…if there was no peace, there would be no progress – Titi Abubakar
Abuja – The Chairperson, Senate Committee on Women Affairs, Sen. Binta Garba, has stressed the need for increased communal interface to check the rate of violent conflicts in the country.
She made the call during Strategy Meeting with Adamawa State Influential Women in the Diaspora on Equal Opportunities Bill and Implementation of Adamawa State Action Plan on UN Security Council Resolution (UNSCR) held in Abuja on Wednesday.
Garba, who represents Adamawa North Senatorial District says hate speech is taking new dimension in the society “and until there is constant communal interface, irrespective of the two religious beliefs, we may not get to the root cause of the problem.”
She said moral values had gone bad and drug abuse had taken new dimension, adding that “eight out of 10 youths were on drugs.
“Until we as mothers, from our communities, start moving into that aspect, we might not make head way.”
The lawmaker, who was a recipient of the award of “Icon of Development and Strategies” at the event, added that Adamawa women had been collaborating with other organisations to give peace a chance.
She noted that “the women had been telling communities that when they got involved in violence, they
were either destroying property or human lives.”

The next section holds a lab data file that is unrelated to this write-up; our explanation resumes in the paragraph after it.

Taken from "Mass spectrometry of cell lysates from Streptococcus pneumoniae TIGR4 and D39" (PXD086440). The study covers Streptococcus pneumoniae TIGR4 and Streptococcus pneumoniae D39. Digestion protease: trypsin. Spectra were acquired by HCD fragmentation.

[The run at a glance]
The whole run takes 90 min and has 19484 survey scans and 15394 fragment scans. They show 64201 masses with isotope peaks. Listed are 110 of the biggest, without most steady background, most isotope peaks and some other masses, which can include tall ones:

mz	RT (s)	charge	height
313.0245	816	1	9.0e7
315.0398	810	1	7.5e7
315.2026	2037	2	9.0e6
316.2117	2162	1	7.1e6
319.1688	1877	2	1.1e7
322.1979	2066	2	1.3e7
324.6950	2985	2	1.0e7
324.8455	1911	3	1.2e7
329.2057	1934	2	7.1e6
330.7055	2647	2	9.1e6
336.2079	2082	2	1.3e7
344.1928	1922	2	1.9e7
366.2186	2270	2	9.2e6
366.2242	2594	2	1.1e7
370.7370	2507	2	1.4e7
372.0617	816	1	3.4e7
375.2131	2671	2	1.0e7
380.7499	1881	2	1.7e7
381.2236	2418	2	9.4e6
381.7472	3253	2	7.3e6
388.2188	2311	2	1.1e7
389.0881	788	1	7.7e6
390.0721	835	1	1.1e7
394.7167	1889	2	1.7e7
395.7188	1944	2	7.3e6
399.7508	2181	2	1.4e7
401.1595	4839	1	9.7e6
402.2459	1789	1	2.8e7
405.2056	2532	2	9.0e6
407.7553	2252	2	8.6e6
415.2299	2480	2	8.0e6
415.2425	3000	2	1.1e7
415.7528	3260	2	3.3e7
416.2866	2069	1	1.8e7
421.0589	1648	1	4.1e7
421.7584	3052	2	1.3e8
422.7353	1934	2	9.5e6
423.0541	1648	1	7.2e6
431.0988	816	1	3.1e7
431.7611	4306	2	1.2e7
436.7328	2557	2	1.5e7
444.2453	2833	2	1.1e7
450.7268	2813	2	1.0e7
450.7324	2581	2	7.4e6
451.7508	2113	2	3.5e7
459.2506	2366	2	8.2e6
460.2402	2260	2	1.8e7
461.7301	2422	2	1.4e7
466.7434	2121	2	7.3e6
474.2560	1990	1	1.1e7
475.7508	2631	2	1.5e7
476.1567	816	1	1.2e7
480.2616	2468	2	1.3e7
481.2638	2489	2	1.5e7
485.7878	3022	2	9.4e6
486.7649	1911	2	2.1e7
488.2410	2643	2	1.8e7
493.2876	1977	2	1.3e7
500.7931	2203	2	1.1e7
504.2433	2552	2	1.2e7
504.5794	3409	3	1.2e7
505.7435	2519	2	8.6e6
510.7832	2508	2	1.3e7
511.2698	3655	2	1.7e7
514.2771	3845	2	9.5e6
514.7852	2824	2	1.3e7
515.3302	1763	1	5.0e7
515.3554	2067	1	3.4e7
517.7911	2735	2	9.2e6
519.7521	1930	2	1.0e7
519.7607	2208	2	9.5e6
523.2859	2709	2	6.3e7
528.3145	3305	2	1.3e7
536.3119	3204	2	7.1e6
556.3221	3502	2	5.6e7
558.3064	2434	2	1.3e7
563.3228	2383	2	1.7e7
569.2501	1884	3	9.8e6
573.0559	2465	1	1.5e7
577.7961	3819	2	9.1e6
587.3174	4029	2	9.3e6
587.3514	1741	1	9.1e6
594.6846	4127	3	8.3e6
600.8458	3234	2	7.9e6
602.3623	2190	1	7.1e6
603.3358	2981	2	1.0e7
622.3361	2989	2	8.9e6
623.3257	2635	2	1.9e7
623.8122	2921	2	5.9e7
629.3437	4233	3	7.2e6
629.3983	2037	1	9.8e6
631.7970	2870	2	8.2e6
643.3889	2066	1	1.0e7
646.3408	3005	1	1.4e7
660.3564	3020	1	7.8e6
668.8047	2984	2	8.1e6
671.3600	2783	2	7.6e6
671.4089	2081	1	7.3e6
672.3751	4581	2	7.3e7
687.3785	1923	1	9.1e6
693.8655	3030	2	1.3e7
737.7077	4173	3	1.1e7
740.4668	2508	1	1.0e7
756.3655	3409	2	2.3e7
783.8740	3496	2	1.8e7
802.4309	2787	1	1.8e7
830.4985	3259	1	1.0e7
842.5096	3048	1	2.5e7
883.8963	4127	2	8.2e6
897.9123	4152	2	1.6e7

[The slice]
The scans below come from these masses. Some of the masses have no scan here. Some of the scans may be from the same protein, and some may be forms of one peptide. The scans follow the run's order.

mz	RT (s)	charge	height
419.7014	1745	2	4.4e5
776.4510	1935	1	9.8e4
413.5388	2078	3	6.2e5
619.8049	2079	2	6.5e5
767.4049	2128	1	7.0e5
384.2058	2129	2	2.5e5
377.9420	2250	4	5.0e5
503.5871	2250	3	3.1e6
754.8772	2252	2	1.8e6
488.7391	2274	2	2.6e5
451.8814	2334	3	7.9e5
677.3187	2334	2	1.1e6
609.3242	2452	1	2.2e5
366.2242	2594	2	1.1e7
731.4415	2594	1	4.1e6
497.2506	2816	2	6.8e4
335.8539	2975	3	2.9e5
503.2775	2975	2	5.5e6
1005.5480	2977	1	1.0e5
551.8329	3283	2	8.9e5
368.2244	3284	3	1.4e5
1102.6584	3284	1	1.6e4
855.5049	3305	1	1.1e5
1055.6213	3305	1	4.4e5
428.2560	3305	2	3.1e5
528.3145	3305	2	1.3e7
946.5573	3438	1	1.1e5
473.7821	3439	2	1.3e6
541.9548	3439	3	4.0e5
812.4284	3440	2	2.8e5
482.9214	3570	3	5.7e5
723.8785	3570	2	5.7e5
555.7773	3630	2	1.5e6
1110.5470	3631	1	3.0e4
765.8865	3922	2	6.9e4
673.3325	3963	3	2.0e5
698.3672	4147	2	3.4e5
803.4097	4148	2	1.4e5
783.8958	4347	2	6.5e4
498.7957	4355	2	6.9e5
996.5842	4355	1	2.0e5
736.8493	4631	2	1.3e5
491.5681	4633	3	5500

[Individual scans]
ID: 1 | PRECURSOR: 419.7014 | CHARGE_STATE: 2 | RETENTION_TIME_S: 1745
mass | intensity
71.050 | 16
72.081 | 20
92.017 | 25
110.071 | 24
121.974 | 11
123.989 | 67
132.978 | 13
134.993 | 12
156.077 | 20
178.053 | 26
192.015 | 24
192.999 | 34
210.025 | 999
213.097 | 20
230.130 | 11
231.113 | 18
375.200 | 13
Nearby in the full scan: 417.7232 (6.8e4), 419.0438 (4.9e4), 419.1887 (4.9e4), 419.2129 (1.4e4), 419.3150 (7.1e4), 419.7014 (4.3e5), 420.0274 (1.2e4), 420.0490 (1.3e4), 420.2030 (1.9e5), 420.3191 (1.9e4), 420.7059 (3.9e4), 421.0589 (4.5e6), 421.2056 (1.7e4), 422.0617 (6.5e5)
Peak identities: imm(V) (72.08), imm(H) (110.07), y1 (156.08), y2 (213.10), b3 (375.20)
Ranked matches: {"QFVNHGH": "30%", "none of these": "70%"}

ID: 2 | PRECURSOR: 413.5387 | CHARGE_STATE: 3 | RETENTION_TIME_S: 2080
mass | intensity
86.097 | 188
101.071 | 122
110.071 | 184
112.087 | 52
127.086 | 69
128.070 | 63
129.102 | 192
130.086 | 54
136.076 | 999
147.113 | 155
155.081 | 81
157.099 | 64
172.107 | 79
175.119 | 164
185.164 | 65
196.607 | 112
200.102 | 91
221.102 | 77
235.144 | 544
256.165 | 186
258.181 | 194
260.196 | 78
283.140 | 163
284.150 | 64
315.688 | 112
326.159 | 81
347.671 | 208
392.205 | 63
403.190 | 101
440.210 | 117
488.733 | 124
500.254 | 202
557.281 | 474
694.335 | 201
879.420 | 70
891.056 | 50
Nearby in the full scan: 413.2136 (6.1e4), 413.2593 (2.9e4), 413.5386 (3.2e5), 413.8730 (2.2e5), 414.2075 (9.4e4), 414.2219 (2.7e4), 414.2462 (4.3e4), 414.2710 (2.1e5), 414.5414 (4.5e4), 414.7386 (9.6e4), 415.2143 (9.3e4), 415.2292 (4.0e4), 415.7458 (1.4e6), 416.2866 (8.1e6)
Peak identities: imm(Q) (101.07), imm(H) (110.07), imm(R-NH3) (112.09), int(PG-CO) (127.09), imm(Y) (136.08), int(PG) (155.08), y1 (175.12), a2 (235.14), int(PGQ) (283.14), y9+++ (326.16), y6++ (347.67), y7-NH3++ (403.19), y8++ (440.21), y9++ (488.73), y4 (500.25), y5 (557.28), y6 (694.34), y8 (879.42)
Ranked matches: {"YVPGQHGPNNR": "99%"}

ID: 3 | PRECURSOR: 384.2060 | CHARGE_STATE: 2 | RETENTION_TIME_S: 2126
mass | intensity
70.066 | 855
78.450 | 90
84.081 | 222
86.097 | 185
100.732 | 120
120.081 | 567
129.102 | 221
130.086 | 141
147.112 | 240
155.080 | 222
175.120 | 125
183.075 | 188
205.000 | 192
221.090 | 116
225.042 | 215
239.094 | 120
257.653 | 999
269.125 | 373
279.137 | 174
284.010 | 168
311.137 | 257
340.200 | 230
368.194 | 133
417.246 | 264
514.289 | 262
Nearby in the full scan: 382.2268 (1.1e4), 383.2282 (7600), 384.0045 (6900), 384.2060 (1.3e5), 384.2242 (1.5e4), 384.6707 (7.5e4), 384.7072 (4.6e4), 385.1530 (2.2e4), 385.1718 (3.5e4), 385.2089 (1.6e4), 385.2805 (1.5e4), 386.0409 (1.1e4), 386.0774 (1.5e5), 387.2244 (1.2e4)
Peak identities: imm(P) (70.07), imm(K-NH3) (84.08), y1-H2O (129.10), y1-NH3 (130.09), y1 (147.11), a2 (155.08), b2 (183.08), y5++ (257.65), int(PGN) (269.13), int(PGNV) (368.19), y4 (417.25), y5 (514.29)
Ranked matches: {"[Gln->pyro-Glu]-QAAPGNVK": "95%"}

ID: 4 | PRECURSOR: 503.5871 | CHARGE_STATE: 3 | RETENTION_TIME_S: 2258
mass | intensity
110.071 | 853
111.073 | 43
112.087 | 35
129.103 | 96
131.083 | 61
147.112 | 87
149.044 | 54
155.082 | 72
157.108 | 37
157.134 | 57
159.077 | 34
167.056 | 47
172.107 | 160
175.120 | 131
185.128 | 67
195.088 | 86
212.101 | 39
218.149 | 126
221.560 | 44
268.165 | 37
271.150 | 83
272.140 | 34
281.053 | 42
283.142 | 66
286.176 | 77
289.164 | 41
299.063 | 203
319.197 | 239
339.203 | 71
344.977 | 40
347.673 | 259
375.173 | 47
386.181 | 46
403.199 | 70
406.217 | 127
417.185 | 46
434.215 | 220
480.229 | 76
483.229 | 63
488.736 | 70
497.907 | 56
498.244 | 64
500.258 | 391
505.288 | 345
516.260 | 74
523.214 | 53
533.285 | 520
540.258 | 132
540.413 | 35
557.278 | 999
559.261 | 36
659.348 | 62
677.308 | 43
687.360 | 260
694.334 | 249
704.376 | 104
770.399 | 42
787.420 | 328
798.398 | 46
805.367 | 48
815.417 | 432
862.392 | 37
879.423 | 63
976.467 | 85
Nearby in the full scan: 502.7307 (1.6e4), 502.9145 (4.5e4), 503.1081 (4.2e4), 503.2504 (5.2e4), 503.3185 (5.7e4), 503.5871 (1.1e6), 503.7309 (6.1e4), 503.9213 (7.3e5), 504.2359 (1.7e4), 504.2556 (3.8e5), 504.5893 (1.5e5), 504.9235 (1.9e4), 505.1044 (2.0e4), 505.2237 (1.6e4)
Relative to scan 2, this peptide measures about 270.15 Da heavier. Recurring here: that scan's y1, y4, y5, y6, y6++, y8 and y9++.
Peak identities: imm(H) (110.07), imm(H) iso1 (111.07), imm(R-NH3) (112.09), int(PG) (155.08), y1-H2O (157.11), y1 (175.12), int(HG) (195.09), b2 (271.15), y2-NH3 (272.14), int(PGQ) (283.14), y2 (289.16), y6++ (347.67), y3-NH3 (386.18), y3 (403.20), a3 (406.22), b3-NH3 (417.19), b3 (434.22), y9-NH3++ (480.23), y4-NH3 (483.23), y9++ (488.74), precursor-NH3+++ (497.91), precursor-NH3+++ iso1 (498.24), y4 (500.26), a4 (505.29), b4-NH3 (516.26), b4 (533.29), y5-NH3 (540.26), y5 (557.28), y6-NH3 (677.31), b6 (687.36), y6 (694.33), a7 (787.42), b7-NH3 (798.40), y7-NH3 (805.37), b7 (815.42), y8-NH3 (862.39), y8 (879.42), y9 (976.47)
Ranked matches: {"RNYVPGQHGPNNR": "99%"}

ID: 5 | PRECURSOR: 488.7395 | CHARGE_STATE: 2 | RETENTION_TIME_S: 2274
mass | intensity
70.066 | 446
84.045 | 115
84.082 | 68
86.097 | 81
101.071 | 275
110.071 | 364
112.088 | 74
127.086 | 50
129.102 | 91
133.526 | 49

In her submission, Titi Abubakar, wife of former Vice President Atiku Abubakar, said that in conflict situations, women and children suffered the most.
She added that if there was no peace, there would be no progress in the society.
She urged youths to desist from vices, stressing that “we decided to come together as mothers to continue to speak peace. If children were educated, they would know the right thing to do. We want peace to reign in Adamawa and the country at large.”
In a paper presentation, an Adamawa-based Public Affairs Analyst, Dr Edger Amos, said “14.5 million Nigerians were displaced by violent conflicts.
“The UN estimated that it would need 22.5 billion dollars this year to provide funds to governments worldwide to carter for displaced persons.”
He said peace was not something that could be enforced but was a virtue that must be gotten through understanding.
He noted that education was key and as such, women should ensure that girls were enrolled in schools instead of hawking on the streets or getting married at early age.
“If women were educated, it would enable them to contribute to peace in the country.”
Amos also called for strengthening of family values, saying “most of the time, people who perpetrated violence were children from broken homes.
“With stable homes, we are likely to have future generation that appreciates the need to have peace.”
Earlier, Njeri Karuru, the Progamme Manager, Women, Peace and Security of the UN Women, said the Women, Peace and Security Mentors was part of UN initiative to strengthen capacity of women from different issues of peace and security.
“The programme is EU-funded on women, peace and security which is a four-year initiative to bring together several partners including UNICEF, the Federal Ministry of Women Affair, and State Ministries of Women Affairs in Adamawa, Gombe and Plateau states.”
She said the objectives included strengthening the engagement of women in security in all levels of decision making and deepening women’s role in conflict prevention, peacemaking and peace building. (NAN)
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